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Friday, January 22, 2016

Two awards and one dulce de leche cheesecake

Last Saturday was the award ceremony for the first ever Greek food blog awards organized by VimaGourmet and for those of you who don’t follow me on social media, I’m happy to announce that I won two awards! Best Cooking Blog, Critic’s award and People’s award. It made me so happy, and I want to thank everyone for supporting me.

I couldn’t travel to Greece for the ceremony so the experience may not have been the same for me as it was for the rest of the contestants and winners who had the chance to enjoy the festivities and be part of the celebration, but that didn’t diminish my enjoyment of receiving the awards one bit. My mom was there to accept them on my behalf and she was so thrilled and proud of me which filled me with even more joy.

I celebrated here in the Netherlands in a major way and of course I made something sweet; a dulce de leche cheesecake. It was actually the same one I made to celebrate my feature in The Guardian early last week, and because it was such a huge hit, I had to make it again. There’s no such thing as too much cheesecake, right? Especially when dulce de leche is involved.

It was everything you’d expect a cheesecake to be, and more. Creamy, smooth, dense and veeeery rich, with a buttery, thin and crispy base made with digestive biscuits and a hint of cinnamon, sweet, with a slightly milky and sharp flavor from the cream cheese and a subtle, caramel flavor from the dulce de leche. It is calorific, sinful and indulgent, and, seriously, the best dessert to share with friends when you win an award, or two.

Dulce de leche cheesecake
Slightly adapted from David Lebovitz

This cheesecake, as scrumptious as it may be, it is also heavy. So serve thin slices and you will enjoy it more.

Back in May 2010 (when no more than 20 people followed my blog), I shared a recipe for homemade dulce de leche and a recipe for chocolate-dulce de leche bars with shortbread crust and Fleur de Sel that to this day is among my favorite sweet treats.
I used homemade dulce de leche for the cheesecake but if you don’t have the time or don’t want to bother making your own you can use ready-made. Bonne Mamman is my favorite because it’s not overly sweet.

David Lebovitz, whose recipe I slightly adapted here, adds also a dulce de leche glaze on top. The cheesecake in my opinion has enough sweetness and it doesn’t need it, but if you feel like adding it, head on over to his site to see the recipe.

Keep in mind that after baking and cooling the cheesecake, it needs to go in the fridge for several hours (ideally overnight), so if you want to serve it at a party/gathering then you need to bake it the day before.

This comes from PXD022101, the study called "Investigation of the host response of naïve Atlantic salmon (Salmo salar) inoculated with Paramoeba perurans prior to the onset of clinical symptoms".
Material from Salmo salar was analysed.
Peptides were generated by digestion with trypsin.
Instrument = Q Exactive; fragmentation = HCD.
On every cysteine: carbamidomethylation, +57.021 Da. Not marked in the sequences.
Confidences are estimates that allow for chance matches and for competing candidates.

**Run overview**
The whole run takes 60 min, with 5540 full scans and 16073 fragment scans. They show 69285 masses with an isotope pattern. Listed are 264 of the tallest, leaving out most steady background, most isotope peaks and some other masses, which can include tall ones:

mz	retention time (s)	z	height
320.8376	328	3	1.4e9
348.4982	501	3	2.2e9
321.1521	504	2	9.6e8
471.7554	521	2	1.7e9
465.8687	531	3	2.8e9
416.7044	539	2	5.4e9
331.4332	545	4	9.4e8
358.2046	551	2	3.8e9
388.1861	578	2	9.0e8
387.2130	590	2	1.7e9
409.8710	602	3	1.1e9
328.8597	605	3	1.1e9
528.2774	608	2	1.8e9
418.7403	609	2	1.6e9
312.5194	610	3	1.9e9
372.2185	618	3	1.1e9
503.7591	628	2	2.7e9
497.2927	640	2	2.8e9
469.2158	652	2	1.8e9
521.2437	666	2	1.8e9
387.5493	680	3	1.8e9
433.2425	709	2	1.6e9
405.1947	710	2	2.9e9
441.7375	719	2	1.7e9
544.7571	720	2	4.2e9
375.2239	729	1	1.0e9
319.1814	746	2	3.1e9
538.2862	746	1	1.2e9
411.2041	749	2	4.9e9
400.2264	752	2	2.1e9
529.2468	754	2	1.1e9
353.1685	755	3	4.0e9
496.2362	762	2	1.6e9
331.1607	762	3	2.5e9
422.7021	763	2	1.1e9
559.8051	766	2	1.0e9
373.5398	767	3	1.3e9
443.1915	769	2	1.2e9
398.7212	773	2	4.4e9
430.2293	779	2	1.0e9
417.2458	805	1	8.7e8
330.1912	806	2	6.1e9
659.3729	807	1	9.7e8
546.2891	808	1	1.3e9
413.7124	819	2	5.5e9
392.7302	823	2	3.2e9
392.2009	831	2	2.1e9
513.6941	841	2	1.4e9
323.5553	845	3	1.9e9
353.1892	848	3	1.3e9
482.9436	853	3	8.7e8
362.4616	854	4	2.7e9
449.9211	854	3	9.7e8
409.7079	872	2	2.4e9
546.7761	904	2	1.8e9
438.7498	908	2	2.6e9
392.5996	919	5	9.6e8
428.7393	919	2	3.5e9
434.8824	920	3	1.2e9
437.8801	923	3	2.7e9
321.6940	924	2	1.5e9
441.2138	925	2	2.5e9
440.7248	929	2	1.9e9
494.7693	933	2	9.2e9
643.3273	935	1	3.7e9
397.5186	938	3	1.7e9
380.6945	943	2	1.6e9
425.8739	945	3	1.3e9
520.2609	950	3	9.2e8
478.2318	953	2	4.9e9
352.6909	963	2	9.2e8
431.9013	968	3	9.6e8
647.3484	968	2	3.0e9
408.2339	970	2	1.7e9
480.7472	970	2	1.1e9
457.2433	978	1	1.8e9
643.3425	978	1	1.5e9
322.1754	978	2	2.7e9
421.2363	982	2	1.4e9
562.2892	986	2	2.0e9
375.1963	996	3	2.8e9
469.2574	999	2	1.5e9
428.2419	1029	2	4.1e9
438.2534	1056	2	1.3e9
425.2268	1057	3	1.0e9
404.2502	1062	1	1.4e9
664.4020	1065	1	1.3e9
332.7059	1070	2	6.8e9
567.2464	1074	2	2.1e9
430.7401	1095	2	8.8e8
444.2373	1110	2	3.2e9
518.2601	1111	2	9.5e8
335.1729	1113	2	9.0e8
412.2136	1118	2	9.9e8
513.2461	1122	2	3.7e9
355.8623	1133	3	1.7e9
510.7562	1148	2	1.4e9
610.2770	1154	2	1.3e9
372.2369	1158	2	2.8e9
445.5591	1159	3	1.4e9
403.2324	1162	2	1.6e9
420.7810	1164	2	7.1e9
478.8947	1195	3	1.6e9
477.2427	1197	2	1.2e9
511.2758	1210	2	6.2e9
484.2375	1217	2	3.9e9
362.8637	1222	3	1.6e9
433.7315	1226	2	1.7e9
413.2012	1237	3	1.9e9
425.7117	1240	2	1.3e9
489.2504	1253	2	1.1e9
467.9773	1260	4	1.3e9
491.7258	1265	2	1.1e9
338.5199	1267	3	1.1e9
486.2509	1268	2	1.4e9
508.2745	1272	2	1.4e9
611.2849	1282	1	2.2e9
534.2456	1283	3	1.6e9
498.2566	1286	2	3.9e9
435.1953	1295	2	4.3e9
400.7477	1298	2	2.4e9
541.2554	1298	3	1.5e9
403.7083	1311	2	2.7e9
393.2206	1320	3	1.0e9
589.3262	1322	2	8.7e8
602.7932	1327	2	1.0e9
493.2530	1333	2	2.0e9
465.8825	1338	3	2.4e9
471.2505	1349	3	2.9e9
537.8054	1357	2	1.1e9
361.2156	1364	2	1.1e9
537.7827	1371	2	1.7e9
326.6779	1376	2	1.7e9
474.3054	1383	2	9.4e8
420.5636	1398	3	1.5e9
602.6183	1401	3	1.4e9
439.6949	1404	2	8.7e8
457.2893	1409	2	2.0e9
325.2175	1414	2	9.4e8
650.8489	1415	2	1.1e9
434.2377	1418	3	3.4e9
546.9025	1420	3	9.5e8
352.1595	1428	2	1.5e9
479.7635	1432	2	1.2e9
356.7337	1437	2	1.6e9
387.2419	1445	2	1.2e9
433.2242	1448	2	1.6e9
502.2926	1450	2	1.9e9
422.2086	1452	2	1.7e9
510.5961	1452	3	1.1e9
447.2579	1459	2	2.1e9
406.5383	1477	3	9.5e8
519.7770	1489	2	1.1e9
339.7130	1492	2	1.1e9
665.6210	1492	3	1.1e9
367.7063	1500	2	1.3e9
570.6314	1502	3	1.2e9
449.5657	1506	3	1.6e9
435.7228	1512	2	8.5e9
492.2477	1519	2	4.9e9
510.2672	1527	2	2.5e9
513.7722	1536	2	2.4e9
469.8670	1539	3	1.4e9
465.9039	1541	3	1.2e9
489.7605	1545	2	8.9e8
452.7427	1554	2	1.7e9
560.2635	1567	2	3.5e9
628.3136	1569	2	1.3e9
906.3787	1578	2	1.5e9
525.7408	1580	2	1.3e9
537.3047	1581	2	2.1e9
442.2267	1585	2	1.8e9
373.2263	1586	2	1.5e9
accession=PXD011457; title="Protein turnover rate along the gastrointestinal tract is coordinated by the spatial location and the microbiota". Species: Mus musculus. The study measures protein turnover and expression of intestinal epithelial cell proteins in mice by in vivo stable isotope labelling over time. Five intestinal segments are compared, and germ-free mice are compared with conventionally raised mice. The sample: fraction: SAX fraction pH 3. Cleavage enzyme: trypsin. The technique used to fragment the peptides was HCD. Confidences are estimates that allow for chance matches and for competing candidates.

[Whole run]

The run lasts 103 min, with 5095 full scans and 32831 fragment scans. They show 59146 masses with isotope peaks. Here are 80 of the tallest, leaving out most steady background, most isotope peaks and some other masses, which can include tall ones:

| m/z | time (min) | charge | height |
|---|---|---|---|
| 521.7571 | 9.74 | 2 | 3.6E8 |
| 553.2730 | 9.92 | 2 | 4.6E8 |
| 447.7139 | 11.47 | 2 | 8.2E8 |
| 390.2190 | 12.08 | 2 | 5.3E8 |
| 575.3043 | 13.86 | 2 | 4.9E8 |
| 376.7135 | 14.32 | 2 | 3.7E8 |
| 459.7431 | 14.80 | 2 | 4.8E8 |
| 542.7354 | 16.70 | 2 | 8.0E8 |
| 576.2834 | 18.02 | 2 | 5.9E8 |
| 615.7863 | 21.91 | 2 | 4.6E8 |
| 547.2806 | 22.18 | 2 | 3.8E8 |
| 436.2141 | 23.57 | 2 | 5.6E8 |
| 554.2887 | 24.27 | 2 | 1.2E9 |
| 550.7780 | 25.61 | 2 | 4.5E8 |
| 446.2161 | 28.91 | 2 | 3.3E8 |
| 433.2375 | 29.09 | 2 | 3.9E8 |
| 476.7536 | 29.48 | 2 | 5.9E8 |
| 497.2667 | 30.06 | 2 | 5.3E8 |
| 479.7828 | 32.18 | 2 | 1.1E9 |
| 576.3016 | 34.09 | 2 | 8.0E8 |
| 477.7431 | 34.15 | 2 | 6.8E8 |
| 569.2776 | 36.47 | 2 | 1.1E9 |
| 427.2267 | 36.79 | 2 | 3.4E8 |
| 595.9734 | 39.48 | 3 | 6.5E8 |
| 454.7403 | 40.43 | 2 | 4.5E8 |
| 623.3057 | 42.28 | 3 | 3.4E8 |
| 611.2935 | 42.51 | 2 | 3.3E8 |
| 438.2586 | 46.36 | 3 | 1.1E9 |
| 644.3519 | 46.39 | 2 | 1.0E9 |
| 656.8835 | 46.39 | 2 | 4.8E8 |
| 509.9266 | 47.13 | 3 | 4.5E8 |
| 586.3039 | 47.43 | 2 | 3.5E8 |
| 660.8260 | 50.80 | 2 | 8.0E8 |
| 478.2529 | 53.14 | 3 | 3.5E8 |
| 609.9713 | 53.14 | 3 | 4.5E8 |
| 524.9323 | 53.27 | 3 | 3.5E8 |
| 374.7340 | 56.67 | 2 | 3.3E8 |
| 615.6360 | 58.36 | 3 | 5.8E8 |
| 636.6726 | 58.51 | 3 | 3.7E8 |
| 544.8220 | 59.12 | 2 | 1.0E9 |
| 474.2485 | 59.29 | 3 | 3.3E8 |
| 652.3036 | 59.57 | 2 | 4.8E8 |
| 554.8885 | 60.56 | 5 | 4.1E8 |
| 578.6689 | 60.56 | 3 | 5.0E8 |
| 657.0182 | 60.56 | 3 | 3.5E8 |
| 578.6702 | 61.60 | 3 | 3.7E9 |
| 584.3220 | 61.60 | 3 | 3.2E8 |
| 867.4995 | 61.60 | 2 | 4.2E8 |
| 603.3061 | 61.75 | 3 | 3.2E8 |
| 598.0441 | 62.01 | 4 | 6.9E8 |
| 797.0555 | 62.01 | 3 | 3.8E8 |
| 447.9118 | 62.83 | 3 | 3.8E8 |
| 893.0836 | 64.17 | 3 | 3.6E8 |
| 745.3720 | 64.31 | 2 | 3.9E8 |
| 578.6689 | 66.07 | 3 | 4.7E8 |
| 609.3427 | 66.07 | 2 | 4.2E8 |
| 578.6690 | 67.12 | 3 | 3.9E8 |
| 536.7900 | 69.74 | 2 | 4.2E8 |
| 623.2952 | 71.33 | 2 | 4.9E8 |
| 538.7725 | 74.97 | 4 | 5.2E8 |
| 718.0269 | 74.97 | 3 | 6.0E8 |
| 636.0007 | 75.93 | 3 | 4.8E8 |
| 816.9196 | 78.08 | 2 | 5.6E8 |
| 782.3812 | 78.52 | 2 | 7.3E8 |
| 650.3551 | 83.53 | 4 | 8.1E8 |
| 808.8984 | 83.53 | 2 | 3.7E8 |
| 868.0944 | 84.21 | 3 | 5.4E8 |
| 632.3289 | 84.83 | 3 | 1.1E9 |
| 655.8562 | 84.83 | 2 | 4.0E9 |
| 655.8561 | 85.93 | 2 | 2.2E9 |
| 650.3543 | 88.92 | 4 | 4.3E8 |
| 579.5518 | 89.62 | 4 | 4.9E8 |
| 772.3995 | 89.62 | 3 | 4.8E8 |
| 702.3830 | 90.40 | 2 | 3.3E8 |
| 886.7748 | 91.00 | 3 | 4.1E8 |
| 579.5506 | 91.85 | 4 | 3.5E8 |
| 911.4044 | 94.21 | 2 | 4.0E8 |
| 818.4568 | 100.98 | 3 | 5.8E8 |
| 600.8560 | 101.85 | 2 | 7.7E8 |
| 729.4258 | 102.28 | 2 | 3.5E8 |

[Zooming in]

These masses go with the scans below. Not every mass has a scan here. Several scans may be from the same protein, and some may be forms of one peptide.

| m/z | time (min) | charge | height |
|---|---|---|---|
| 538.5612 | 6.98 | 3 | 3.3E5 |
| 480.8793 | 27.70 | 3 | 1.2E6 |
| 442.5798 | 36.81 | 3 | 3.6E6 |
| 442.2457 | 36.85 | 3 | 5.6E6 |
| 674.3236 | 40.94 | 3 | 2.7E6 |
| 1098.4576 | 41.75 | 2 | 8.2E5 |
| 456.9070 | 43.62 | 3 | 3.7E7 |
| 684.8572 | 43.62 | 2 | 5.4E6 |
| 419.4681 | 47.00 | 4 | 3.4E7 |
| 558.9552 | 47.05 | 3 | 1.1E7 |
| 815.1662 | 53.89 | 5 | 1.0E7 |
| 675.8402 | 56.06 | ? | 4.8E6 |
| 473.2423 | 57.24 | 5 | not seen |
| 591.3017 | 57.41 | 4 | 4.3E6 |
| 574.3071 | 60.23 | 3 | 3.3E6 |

Yield: 12-14 pieces (thin slices)


for the base
185 g digestive biscuits
85 g unsalted butter, melted
20 g caster sugar
⅛ tsp ground cinnamon
Pinch of salt

for the filling
905 g cream cheese, full-fat, at room temperature
150 g caster sugar
4 large eggs, at room temperature
280 g dulce de leche (homemade or store-bought), at room temperature
2 tsp pure vanilla extract
A big pinch of salt

A little unsalted butter for greasing the pan

Special equipment: 23 cm springform pan, aluminum foil, rimmed baking sheet, food processor (optional), stand mixer (or hand held mixer)

Preheat your oven to 180°C.

Butter the bottom and the sides of the springfrom pan. Line a rimmed baking sheet with aluminum foil and place the springform pan on top. This will ensure that while baking, no fat will drip to the bottom of your oven and it will be easier to move around the pan.

for the base
Make crumbs out of the digestive biscuits by pulsing them in a food processor or by putting them inside a plastic bag that you can seal, and pounding them with a rolling pin. That’s easier and it saves you from washing up the food processor.

Place the crumbs into a medium-sized bowl and add the melted butter, sugar, cinnamon and salt and mix well with a spoon until all the crumbs are moistened by the butter. Add the crumbs to the springform pan and press them evenly on the bottom and 1/3 up the side of the pan. You can dampen your hands with some water if you’re having trouble making your crumbs stick. Also, you can use a tamper or a flat-bottomed glass to help pack the crumbs tightly.

Bake the base on the middle rack of the preheated oven for 10-12 minutes or until it has taken on a light-brown color. Remove from the oven.

for the filling
In the bowl of the stand mixer (or in a large bowl) add the cream cheese and sugar and using the paddle attachment (or a hand-held mixer), beat until smooth. Add the eggs one at a time, scraping the sides of the bowl with a spatula before each addition, and then add the dulce de leche, vanilla and salt. Beat to incorporate and then empty the mixture in the springform pan.

Bake on the middle rack of the oven for about 1 hour, until the mixture is just set in the center. If you gently shake the pan, the outer area of the cheesecake should not move and the center should barely jiggle.

Remove the pan from the oven and place it on a wire rack. Using a thin knife, gently run it around the edge of the cheesecake to release it from the sides (this will help prevent cracking while cooling). Let the cheesecake cool completely (for at least 2 hours) and then remove the outer ring of the pan carefully. Theoretically, you could serve the cheesecake at this point if you want, however, cheesecakes should be eaten cold and firm from the fridge. Their flavor and texture is better when eaten cold. So, once the cheesecake has cooled completely, cover it loosely with plastic wrap and place it in the fridge for at least 5 hours (or, ideally, overnight) to properly chill and to firm up.

Serve chilled and enjoy!

You can keep the cheesecake in the fridge, covered lightly with plastic wrap, for 4-5 days.